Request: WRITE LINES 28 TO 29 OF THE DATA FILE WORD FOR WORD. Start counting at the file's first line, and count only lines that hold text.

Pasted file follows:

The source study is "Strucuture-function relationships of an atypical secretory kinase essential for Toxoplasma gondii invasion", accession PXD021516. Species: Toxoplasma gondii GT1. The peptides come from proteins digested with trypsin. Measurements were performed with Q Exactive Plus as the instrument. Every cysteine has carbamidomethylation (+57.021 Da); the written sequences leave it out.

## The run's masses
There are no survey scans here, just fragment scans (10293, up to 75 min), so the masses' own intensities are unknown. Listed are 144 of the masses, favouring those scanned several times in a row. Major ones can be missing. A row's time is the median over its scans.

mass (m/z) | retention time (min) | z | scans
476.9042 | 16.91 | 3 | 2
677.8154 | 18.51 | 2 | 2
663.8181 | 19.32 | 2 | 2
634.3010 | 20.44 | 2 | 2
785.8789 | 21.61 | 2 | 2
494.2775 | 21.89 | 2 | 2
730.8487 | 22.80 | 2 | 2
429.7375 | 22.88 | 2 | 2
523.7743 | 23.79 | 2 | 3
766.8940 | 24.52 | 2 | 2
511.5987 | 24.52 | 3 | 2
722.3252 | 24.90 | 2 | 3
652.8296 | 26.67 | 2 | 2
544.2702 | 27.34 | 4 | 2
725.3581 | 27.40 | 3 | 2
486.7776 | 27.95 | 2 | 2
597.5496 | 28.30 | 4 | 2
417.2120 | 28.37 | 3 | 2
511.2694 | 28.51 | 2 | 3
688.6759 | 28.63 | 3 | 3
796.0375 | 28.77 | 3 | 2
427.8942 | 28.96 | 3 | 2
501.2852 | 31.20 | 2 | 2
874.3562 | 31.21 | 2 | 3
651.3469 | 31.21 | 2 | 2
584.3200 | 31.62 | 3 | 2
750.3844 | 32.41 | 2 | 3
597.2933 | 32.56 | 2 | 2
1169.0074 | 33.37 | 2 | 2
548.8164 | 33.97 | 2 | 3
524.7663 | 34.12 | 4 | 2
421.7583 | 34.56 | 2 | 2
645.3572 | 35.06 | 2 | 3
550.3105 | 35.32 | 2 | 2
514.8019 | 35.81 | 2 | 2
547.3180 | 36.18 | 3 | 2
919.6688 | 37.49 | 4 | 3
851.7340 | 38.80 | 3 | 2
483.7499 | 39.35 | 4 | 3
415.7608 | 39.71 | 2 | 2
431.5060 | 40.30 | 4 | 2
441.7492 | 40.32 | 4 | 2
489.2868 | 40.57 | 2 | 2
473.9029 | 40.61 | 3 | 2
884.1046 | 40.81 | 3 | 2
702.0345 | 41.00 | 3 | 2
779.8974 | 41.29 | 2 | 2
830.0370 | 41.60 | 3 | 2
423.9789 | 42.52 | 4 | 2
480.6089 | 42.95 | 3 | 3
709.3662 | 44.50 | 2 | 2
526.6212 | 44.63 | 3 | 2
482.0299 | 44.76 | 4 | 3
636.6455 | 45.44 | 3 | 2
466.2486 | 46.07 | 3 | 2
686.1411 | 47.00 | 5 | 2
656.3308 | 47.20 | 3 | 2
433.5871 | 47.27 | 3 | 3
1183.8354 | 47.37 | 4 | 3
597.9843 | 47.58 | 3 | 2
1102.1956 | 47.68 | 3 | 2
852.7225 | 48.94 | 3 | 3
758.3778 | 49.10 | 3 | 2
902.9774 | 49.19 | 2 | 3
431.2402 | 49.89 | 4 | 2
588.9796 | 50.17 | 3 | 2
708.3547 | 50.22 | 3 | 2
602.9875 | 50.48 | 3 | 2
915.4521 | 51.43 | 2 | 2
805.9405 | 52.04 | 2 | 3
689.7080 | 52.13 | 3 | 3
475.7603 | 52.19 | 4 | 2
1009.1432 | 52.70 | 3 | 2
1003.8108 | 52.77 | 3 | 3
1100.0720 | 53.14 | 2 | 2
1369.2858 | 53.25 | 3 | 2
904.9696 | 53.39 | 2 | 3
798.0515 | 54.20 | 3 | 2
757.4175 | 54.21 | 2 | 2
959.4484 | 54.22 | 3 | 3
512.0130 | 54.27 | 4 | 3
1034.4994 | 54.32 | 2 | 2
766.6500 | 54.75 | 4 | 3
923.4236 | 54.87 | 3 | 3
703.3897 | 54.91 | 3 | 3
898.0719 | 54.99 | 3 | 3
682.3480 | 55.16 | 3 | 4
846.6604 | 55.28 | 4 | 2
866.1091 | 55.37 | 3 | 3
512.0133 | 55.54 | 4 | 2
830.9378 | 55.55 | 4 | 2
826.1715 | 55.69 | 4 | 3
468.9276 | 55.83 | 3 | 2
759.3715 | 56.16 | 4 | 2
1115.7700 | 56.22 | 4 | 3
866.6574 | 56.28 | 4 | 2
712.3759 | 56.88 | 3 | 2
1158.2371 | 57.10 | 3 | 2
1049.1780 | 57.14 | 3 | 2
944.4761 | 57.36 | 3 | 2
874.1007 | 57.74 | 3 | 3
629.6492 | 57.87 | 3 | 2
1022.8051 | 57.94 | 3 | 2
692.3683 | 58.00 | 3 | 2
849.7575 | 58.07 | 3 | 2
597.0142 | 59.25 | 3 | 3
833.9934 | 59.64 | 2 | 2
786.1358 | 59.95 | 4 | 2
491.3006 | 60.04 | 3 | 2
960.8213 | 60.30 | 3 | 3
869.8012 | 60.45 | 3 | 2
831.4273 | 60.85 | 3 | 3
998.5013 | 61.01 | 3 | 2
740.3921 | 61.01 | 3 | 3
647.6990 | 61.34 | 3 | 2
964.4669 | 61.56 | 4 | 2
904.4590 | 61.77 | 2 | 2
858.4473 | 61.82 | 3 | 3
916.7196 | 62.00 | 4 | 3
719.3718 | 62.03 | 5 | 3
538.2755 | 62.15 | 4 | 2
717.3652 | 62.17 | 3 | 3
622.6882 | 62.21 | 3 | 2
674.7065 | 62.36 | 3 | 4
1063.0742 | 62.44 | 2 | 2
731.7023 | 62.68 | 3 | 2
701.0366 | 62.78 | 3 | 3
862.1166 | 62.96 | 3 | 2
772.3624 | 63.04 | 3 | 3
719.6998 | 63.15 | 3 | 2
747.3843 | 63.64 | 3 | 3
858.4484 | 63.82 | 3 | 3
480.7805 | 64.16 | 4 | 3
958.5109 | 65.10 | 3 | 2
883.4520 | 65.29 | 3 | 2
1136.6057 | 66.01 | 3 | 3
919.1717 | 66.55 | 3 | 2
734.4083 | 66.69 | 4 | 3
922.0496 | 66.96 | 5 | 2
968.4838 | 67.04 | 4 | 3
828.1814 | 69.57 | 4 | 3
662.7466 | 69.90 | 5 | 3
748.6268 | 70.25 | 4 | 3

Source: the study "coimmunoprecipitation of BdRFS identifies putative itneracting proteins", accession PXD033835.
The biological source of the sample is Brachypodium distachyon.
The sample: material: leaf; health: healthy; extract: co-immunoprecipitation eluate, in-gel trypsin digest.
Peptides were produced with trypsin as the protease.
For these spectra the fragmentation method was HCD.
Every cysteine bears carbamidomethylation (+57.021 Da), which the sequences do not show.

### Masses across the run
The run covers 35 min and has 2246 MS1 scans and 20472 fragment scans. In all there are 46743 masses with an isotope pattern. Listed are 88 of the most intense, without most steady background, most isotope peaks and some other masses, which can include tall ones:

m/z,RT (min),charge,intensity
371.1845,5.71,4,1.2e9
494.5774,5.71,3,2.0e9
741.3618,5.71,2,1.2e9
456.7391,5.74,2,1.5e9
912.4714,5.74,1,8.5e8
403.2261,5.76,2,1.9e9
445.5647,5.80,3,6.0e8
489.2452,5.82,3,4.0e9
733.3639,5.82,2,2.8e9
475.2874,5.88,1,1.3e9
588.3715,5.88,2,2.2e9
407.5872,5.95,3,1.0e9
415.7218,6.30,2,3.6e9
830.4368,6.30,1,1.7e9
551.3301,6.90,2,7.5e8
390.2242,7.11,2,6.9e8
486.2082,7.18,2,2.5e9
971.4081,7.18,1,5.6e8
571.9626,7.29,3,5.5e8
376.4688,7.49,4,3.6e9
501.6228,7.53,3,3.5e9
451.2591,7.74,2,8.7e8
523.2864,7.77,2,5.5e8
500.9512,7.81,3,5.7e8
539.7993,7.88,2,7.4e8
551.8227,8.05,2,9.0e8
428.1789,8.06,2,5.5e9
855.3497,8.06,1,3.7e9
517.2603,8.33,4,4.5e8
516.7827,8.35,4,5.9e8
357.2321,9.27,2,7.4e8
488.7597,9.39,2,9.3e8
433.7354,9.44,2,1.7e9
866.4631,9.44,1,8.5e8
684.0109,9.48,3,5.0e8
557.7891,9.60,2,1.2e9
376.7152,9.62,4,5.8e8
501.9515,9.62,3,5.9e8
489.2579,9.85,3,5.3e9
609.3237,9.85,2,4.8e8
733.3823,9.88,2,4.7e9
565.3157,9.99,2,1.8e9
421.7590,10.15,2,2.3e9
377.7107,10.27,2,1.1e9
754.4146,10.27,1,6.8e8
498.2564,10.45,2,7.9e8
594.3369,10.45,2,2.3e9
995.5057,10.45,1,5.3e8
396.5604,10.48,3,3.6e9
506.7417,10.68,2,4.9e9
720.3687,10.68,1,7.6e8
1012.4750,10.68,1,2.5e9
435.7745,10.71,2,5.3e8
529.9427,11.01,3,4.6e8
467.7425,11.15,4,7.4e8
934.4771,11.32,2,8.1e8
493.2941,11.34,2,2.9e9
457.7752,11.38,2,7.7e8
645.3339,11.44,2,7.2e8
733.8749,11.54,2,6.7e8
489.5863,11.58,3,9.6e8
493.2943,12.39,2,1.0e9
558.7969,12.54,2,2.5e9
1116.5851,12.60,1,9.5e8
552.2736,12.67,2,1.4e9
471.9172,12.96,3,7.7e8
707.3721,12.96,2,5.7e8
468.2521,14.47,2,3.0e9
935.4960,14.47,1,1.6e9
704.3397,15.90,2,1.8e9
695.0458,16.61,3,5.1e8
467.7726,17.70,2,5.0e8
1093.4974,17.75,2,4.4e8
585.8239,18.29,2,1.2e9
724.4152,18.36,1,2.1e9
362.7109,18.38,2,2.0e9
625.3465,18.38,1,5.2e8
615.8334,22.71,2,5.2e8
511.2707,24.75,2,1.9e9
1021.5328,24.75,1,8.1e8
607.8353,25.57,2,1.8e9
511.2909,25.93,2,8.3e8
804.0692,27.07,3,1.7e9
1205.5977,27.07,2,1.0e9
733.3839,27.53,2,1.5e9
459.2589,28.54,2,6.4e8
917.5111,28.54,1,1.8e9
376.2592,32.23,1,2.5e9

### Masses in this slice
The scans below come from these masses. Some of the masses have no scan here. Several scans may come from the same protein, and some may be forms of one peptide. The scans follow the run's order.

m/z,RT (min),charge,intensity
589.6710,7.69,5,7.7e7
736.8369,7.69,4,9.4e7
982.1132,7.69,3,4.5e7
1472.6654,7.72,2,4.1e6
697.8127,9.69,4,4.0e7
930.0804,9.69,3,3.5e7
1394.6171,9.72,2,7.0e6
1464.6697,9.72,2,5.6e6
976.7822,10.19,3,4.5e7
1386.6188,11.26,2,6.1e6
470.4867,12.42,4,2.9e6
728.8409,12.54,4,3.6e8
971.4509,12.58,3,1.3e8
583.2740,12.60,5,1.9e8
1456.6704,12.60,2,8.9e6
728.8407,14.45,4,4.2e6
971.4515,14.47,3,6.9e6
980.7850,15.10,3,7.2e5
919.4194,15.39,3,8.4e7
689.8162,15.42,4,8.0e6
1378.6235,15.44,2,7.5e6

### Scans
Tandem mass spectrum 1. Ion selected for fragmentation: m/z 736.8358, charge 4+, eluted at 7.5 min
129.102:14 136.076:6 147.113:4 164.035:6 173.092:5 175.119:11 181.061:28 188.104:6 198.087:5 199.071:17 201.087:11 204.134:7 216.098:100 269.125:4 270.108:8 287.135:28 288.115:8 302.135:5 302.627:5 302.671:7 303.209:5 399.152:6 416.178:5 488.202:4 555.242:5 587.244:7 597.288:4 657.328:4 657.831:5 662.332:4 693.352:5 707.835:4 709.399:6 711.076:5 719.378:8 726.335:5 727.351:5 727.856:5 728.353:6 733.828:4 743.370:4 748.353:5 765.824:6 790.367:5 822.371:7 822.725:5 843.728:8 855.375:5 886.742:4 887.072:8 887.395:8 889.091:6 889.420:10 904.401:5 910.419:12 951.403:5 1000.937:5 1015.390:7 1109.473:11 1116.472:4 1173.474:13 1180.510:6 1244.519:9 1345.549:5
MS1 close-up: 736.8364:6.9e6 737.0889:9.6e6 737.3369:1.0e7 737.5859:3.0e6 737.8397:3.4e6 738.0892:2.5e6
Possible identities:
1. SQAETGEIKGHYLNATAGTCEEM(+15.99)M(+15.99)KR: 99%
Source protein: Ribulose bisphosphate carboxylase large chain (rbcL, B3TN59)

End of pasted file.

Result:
874.3562 | 31.21 | 2 | 3
651.3469 | 31.21 | 2 | 2